Commentary: Amazon accelerating e-commerce disruption of apparel
Apparel is at a tipping point. E-commerce currently accounts for 17%-20% of total apparel sales in the U.S. Historically, when e-commerce surpasses the 20% threshold of a retail category Amazon comes in and makes a big wave, because Amazon is the main beneficiary of e-commerce capturing half of all growth in online retail. We’ve witnessed it time and time again in both media and electronics, and now it’s happening in apparel.
Amazon will accelerate e-commerce disruption of apparel by launching new services, such as Amazon Prime Wardrobe which was announced Tuesday. Dressing rooms have been a competitive advantage for traditional department stores, but now Amazon is offering dressing rooms as a service and putting them in shoppers’ homes. This is yet another nail in the coffin for traditional department stores.
The last hurdle Amazon still has to overcome is how to handle the lavish cost of free returns for customers. Over time, Amazon will use predictive analytics to make better, more accurate product recommendations (like it does for household items with Prime Pantry). For now, Amazon appears content to absorb costs and weathering the storm until it becomes the number one fashion retailer in America.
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Whole Foods Markets CEO expects Amazon deal to evolve the brand
The ink is barely dry on Amazon’s acquisition of Whole Foods Markets, yet the natural grocer’s CEO implied that “big ideas” are already in the works.
During a town hall meeting for employees on Friday following the announcement that Amazon would purchase Whole Foods Markets for $13.7 billion, the natural foods grocer’s CEO John Mackey revealed that the deal positions Amazon to open new formats. “Over time, there could be other formats that evolve that wouldn’t be branded Whole Foods Market, they wouldn’t be our standards,” he said in a transcript filed with the Securities and Exchange Commission.
He also reported that Whole Foods Market stores and brands will maintain the quality standards that the brand has built its reputation on. “The integrity we have behind our products and our brand, those are going to be intact,” Mackey added. “They don’t want to change those things.”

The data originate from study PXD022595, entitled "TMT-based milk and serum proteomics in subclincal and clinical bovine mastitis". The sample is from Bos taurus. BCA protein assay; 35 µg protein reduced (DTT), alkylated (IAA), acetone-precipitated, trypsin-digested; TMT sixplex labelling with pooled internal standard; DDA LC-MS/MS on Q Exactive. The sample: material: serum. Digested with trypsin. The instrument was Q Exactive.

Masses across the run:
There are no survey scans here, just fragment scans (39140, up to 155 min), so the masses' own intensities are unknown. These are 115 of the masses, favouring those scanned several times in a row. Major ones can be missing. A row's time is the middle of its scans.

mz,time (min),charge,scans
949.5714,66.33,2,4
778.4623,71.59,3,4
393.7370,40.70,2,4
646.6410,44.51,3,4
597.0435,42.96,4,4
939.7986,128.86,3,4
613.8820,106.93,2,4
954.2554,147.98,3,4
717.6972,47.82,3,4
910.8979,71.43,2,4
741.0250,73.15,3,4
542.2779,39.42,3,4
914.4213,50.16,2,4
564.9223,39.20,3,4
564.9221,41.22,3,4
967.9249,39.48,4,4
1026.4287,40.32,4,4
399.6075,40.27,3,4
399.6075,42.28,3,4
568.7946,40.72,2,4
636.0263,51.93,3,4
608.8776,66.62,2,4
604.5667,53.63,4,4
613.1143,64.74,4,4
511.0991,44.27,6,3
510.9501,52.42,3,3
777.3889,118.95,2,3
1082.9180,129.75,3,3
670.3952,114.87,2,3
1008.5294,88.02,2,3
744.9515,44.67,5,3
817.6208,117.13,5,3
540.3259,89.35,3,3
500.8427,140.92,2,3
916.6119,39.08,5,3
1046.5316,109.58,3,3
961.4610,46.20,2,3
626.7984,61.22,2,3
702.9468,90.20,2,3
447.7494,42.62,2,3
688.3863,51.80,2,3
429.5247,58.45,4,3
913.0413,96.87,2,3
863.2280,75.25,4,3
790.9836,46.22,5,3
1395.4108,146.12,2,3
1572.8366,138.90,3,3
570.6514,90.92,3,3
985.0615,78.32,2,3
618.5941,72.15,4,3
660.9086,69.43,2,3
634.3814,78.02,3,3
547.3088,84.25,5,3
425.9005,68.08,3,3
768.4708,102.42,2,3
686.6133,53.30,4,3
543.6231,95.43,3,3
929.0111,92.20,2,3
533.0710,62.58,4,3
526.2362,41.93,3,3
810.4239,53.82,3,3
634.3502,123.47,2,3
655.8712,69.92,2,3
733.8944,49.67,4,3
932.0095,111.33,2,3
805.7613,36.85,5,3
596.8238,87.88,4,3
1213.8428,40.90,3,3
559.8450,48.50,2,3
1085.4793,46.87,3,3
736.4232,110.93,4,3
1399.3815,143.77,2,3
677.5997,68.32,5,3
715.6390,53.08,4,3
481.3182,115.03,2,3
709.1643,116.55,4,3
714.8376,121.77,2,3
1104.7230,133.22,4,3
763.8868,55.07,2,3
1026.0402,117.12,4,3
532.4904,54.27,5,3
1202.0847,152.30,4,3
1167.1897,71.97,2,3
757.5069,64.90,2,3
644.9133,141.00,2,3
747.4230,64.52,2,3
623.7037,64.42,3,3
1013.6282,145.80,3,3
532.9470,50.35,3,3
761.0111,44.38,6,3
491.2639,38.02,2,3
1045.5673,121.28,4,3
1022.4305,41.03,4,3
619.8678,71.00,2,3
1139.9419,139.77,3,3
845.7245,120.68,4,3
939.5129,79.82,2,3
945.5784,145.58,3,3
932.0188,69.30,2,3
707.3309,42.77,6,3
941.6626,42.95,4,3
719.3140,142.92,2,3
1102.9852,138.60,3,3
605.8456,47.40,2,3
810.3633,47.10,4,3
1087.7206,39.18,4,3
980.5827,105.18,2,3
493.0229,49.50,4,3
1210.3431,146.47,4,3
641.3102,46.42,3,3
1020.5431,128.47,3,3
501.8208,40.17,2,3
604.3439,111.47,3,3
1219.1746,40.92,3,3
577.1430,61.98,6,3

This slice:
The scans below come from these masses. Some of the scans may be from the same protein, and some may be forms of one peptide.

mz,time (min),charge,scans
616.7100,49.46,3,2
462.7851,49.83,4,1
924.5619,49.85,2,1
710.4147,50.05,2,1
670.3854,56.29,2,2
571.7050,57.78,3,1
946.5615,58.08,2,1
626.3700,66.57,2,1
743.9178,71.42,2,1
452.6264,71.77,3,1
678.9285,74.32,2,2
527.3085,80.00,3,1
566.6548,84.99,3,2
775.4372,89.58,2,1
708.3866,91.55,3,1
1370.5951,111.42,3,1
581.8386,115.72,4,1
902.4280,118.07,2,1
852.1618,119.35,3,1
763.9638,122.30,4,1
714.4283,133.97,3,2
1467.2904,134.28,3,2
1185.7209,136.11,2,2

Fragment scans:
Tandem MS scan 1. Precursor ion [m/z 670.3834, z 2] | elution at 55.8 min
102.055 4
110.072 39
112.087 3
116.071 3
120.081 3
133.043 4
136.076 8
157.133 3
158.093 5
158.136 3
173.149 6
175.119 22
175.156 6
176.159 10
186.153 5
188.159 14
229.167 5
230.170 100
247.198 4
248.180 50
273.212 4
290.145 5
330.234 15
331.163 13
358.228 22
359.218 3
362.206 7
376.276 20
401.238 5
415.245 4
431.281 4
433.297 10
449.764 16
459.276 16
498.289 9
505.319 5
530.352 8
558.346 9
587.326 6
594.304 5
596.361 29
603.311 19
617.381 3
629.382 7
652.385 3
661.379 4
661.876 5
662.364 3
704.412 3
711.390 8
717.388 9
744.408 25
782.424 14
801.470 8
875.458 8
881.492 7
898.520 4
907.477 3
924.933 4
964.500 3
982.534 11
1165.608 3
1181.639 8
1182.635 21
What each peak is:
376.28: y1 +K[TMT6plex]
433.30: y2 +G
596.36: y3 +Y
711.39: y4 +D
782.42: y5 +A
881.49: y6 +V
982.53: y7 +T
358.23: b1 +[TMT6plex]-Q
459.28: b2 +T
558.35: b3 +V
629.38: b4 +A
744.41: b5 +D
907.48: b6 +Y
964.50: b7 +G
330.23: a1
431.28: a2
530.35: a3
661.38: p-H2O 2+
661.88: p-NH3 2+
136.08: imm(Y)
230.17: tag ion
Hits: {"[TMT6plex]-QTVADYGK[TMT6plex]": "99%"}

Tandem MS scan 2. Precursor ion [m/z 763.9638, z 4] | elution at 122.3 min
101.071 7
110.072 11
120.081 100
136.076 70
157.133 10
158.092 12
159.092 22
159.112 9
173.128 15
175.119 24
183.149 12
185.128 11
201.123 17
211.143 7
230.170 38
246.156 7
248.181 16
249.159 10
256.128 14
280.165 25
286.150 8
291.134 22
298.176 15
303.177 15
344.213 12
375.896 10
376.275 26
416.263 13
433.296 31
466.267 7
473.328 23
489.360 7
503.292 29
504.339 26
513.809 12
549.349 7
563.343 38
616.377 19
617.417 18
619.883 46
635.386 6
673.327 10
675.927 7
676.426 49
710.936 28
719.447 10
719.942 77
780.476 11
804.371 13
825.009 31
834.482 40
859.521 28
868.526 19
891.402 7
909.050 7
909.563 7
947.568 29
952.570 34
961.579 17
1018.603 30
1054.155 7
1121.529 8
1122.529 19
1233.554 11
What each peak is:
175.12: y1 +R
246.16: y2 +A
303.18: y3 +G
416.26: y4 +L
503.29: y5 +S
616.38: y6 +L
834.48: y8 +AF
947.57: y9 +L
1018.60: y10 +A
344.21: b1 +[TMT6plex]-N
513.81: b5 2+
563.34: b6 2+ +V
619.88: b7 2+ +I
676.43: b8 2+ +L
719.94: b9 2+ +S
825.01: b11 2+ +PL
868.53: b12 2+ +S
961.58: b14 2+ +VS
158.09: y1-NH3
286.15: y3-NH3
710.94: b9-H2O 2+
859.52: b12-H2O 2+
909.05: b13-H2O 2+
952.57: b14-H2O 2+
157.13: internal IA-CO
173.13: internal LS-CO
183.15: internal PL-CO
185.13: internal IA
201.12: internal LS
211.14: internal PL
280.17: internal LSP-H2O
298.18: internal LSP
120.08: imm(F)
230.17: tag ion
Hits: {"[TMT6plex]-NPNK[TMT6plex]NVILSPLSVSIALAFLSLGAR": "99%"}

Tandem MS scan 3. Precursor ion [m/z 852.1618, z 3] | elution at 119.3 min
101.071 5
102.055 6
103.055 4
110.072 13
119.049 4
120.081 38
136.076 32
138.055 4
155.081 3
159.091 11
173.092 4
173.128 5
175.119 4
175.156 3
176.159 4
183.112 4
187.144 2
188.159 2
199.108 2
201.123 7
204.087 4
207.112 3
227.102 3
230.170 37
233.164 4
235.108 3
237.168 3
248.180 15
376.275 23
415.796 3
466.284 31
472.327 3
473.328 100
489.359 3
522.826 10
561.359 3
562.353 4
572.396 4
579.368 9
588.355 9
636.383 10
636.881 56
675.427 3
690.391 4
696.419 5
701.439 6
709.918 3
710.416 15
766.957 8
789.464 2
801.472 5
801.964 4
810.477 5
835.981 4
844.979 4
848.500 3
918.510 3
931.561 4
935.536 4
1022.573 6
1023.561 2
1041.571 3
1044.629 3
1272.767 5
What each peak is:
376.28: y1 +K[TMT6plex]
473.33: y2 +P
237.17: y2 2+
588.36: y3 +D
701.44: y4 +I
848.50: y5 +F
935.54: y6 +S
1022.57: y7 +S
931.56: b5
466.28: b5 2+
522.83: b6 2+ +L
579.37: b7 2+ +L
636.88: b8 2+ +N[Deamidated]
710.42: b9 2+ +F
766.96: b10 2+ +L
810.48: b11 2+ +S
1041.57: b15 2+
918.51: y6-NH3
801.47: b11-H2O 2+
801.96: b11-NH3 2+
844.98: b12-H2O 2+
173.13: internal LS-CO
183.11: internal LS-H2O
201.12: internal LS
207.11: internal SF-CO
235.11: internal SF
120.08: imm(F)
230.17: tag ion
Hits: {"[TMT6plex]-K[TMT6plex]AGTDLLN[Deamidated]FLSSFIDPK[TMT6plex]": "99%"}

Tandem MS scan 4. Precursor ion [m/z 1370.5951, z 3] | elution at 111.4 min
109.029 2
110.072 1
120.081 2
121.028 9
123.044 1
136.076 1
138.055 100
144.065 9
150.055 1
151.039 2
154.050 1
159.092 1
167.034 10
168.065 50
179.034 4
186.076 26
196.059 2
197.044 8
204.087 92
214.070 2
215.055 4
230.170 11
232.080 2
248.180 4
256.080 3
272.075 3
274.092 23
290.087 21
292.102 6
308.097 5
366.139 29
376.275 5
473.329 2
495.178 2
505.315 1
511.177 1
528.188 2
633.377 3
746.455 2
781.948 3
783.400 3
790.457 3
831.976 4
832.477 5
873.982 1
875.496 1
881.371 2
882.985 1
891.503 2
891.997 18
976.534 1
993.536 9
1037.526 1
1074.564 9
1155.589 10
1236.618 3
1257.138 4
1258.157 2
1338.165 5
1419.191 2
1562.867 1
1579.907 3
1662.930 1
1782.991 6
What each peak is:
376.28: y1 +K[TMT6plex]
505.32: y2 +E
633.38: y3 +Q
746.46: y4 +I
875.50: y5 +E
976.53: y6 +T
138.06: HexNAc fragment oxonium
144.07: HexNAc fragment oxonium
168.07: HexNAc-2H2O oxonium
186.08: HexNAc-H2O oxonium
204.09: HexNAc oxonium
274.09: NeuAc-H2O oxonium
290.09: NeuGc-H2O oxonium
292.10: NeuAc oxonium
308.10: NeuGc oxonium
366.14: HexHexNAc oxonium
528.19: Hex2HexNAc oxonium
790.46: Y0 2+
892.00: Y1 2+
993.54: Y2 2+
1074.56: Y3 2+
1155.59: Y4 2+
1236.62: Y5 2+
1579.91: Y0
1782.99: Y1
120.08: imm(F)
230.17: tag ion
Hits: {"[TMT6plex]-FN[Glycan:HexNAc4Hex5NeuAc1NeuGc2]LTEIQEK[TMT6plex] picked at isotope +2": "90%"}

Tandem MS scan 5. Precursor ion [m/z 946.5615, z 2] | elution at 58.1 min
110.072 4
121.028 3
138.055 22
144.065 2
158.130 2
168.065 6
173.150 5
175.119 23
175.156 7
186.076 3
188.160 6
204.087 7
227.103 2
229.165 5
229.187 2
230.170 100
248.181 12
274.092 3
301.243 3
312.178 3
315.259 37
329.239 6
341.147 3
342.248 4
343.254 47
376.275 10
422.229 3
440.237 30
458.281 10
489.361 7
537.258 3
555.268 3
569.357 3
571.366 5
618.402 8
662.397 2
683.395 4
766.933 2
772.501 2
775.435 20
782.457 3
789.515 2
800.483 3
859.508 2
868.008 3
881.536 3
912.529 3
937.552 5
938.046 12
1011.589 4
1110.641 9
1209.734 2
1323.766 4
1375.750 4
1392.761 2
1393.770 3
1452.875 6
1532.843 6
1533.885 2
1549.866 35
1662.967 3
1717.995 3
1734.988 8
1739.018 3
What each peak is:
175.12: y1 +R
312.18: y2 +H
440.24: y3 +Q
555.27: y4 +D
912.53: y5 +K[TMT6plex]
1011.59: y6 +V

Jeff Wilke, Amazon’s CEO of Worldwide Consumer, who was also at the meeting, concurred. “We admire the quality standards of Whole Foods,” he added. “And I think it would be crazy to change them.”
As expected, Whole Foods’ employees had questions. One of the more candid ones was what made the grocery chain so attractive to the online giant. Wilke expressed that Amazon was most impressed by Whole Foods’ innovative take on changing the way people thought about food.
“We have enormous admiration and respect for that. And the worst thing that we could do would be to ask you to change it in some discontinuous way,” he said.
“We want you to continue to do what you do best. We admire what you’ve built, and what you’ve already achieved, and continuing the mis-sion that you’ve been on for four decades,” Wilke said. “[Whole Foods] is going to help us in lots of ways, and make us a better company.”
The merger is also an opportunity for Whole Foods to step up its customer engagement game. For example, Mackey is already considering how to leverage Amazon’s expertise to drive a more customer-focused shopping experience.
“Amazon does many things better than Whole Foods Market. We do some things better than them. But they do a lot of things better than us,” Mackey explained.
“One thing they do better is they are more customer-centric than we are,” he said. “And one of my takeaways is that, by God, we’re going to be-come as customer-centric as Amazon. We’re going to import their passion about that.”
Technology will also play a stronger role for Whole Foods going forward — an area where the grocer has been lacking. Not only will the retailer be stepping up its game with technology, Mackey expects it to improve the shopping experience.
“[Amazon’s] at the forefront of technology, and we are a little behind,” Mackey said. “I think that we can expect that we’ll go to the front of the class, eventually, in the grocery business, from like, the class dunce to the class valedictorian.”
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